May God himself, the God of peace, sanctify you through and through. May your whole spirit, soul and body be kept blameless at the coming of our Lord Jesus Christ. [1 Thessalonians 5:23 (NIV)]
This life, therefore is not righteousness but growth in righteousness, not health but healing, not being but becoming, not rest but exercise. We are not now what we shall be, but we are on our way. The process is not yet finished, but it is actively going on. This is not the end but it is the right road. At present, everything is being cleaned. [Martin Luther]
Our sons recently visited to celebrate their father’s birthday. As I watched them work their culinary magic in the kitchen, I marveled at how the boys who once thought Kraft mac n’ cheese to be haute cuisine became gourmet cooks. For that matter, when did they get so tall or those wrinkles appear around their eyes? At what point did the tow-headed boy’s hair darken and start receding or his brother’s turn grey? The changes I observed weren’t just physical. As we talked, I wondered when my once irresponsible boys became so sensible and wise. None of it happened overnight and yet each little change was so subtle it barely was noticed. But, when I thought back to the children and young adults they once were, the change was enormous.
When we accept Jesus, we are justified: set free by the blood of Christ, our sins are forgiven and we are spiritually reborn. But, because we still sin, our work has just begun. No parent wants their children to remain helpless infants, unthinking youngsters, or reckless teens and God is the same way with His children. Just as babies must learn to walk, new believers must learn how to walk in the steps of Jesus. We gradually transform from newborn Christians into mature ones through the power of the Holy Spirit in a process called sanctification. While justification is once and done, sanctification is a lifelong journey. Growing in grace, we become obedient to God’s Word, understand His ways and, little by little, become more like Christ.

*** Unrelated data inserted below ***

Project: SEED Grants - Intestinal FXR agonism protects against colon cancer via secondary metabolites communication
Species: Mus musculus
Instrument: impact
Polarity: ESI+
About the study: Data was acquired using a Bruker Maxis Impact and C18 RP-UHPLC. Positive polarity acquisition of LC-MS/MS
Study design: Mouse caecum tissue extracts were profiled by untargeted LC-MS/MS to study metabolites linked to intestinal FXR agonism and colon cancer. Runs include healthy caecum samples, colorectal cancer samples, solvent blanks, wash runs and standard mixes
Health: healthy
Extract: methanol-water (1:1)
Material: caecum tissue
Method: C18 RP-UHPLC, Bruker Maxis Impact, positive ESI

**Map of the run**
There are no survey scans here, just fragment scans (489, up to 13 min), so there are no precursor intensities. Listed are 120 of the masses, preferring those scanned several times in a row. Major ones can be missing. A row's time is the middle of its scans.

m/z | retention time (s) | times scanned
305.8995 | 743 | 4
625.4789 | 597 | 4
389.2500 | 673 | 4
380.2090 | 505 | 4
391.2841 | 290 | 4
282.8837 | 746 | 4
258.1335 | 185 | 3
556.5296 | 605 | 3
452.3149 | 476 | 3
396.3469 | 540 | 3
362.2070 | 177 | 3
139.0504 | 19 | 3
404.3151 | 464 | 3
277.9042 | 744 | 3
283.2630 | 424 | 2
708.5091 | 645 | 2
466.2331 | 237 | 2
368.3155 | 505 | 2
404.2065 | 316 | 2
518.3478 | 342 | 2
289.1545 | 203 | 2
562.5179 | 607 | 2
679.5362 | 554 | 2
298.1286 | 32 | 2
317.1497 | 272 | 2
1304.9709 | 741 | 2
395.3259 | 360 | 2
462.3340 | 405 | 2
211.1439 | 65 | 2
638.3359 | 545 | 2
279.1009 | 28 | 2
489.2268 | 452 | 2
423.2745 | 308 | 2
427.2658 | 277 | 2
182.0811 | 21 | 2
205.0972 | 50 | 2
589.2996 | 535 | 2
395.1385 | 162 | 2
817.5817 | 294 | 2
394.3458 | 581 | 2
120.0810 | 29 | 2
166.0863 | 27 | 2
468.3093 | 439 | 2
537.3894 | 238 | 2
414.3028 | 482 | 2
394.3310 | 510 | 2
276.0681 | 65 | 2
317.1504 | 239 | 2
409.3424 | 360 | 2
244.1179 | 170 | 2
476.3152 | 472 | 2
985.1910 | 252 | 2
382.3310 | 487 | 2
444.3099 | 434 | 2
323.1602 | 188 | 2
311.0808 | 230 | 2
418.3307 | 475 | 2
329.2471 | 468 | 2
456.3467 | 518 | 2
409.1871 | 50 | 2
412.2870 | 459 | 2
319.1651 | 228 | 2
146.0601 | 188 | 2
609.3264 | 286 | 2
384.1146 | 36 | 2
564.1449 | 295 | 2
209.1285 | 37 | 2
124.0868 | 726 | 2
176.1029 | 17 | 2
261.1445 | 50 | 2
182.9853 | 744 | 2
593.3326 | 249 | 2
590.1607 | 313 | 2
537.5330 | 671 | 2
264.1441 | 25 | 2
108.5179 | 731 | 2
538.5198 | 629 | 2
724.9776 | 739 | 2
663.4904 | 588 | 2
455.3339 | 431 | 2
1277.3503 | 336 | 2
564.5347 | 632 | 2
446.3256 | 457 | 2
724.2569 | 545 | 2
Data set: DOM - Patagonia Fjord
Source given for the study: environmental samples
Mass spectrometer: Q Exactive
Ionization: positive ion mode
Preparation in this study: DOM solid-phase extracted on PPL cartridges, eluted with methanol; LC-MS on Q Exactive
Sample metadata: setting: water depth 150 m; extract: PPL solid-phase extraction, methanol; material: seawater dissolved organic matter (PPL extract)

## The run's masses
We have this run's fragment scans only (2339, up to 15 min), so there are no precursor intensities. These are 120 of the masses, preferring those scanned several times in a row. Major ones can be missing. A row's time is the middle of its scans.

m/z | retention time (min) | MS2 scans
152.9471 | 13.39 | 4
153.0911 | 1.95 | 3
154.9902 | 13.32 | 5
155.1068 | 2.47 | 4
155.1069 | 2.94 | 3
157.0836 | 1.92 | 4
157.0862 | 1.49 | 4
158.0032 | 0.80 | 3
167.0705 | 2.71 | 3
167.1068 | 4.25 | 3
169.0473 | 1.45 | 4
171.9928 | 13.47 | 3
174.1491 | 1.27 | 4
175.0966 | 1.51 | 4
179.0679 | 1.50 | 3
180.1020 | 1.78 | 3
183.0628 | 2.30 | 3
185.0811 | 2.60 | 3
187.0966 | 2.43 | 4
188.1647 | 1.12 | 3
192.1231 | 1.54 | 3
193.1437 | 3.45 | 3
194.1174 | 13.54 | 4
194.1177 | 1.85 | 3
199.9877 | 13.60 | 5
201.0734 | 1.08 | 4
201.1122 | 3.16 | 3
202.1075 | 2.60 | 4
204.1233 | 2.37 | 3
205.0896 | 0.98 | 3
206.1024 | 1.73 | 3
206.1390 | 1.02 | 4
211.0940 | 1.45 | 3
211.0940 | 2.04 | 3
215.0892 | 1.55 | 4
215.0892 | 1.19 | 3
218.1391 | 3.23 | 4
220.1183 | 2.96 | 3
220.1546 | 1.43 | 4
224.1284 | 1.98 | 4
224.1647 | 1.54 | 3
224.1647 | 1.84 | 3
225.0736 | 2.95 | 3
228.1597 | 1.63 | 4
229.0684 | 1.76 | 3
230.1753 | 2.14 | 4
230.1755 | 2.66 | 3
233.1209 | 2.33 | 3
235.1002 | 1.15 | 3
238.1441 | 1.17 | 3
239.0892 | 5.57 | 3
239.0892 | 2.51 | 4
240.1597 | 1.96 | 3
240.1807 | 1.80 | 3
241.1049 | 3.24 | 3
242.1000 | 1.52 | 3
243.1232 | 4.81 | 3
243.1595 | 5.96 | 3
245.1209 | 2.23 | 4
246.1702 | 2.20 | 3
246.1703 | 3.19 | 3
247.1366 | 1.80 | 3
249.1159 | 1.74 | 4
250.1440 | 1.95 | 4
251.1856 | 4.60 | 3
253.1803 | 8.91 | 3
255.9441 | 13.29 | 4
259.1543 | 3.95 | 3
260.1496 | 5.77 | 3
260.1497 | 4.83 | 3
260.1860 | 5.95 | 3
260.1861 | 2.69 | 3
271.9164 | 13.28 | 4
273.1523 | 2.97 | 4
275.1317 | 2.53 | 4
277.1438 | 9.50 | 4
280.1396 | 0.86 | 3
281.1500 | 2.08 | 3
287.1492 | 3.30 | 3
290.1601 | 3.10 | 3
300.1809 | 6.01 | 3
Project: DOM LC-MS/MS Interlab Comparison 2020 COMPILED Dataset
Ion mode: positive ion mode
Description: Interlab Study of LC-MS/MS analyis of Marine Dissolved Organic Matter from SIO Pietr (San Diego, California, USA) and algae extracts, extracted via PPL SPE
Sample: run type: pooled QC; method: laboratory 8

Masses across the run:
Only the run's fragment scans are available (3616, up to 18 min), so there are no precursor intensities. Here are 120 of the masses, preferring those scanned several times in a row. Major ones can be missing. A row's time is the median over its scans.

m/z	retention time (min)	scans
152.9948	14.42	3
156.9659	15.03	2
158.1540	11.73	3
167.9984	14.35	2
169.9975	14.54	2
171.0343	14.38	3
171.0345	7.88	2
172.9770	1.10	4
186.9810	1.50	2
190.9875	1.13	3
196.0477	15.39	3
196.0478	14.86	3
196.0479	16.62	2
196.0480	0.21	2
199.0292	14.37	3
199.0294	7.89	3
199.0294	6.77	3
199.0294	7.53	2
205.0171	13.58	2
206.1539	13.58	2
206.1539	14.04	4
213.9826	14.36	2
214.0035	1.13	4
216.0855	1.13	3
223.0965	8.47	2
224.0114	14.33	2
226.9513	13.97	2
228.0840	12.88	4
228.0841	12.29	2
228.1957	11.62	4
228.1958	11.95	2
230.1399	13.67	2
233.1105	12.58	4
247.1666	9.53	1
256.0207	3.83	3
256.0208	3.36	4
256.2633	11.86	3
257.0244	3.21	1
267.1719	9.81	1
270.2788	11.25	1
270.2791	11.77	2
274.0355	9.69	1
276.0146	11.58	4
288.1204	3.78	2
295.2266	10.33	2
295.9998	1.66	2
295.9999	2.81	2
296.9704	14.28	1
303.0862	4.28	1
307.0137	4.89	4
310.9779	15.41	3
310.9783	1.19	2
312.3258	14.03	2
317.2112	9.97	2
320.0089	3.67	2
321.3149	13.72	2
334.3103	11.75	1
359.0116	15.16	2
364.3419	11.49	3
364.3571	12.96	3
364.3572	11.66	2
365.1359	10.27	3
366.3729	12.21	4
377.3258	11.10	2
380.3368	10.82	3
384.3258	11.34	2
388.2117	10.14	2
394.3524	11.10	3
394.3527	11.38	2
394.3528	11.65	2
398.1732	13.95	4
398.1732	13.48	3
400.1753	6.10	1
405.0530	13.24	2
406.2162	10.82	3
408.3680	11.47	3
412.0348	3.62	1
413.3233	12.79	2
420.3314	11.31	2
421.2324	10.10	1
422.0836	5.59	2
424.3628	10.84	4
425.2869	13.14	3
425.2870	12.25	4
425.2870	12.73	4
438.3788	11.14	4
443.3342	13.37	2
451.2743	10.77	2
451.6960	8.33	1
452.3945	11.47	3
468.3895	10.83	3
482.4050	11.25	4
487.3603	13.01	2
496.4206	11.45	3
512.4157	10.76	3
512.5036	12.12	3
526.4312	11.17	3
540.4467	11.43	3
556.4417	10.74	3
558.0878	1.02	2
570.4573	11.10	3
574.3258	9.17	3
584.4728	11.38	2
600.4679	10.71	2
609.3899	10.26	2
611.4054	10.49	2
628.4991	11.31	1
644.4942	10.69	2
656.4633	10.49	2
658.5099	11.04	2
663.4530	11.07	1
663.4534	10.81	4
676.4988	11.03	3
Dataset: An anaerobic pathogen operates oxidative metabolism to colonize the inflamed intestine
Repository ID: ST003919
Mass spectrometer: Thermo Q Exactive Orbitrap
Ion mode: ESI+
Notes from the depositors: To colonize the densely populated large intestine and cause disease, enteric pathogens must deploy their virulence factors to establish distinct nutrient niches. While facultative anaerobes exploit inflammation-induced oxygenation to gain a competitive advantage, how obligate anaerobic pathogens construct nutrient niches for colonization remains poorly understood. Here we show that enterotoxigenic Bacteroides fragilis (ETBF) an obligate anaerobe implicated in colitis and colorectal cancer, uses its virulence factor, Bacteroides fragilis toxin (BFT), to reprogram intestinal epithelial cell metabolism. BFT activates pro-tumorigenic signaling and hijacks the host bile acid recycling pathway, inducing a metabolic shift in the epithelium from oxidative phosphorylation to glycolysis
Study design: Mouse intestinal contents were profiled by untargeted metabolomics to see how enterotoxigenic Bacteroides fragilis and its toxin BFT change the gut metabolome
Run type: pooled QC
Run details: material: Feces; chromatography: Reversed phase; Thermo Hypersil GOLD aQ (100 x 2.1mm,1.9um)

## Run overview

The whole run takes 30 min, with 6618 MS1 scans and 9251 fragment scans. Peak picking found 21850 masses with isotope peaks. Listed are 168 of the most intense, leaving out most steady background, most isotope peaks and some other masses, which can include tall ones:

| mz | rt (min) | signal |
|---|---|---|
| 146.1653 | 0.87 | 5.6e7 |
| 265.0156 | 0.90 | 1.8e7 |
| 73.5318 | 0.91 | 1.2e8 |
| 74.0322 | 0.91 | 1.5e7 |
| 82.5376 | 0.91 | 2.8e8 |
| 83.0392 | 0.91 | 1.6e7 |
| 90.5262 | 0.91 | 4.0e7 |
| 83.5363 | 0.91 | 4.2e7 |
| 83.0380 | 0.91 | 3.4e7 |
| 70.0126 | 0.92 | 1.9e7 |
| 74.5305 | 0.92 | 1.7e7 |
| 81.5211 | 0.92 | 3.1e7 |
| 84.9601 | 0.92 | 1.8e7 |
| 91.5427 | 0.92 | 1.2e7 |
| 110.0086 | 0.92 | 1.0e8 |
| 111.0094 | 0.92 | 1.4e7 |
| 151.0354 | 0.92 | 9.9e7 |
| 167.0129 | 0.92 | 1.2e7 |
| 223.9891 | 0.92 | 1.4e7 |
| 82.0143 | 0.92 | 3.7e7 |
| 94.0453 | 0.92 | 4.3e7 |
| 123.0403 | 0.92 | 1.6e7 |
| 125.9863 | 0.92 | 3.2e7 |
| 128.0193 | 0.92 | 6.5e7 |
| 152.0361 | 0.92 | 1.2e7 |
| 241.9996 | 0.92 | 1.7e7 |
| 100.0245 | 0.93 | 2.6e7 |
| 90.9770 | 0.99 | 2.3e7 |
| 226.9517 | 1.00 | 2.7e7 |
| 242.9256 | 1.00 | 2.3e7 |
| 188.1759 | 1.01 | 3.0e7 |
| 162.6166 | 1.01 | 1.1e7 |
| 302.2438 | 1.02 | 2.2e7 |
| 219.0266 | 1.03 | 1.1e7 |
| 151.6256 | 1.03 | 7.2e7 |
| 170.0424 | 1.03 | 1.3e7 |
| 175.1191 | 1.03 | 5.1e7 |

Although challenges are often accompanied by spiritual growth spurts, for the most part, we transform gradually in barely noticeable ways (as did my boys). If we look back, however, we’ll see the difference our sanctification/spiritual growth has made in the way we conduct our lives. Because of our faith in Jesus, somewhere along the line, we probably developed enough patience to deal with our tiresome neighbor, enough wisdom to counsel a troubled friend, or enough restraint to step away from an argument. At some point, we found the ability to have peace in the midst of turmoil and self-discipline in the face of temptation. We began to love the unlovable, forgive the unforgiveable, and give generously without expecting something in return. When looking back, we’ll realize how the Holy Spirit slowly but steadily matured us from baby Christians into adolescents and beyond.
No matter how far we’ve come in our journey, a little self-examination tells us how far we still need to go. Like the wrinkles that come with age, sanctification it is a gradual, daily, and life-long process. But, unlike those inescapable wrinkles, sanctification isn’t inevitable—it takes effort. To become sanctified, we must actively pursue a holy life. By yielding to God, we become empowered by the Spirit to live a life that honors Him (without becoming self-righteous, legalistic, or proud about doing so). Like a child learning to ride a bike, however, there will be times we fall but, by the grace of God, we keep trying!
Even though I’d prefer the face and body I had twenty years ago to the one I have now, it’s because of Jesus that I much prefer the woman I am today to the woman of decades past. While I don’t look forward to seeing more wrinkles in the mirror, I do look forward to the changes the Holy Spirit continues to make in me. While I’m not who I once was, I’m still nowhere close to the woman God wants me to be.
Yet, though I am not what I ought to be, nor what I wish to be, nor what I hope to be, I can truly say, I am not what I once was; a slave to sin and Satan; and I can heartily join with the apostle, and acknowledge, “By the grace of God I am what I am.” [John Newton]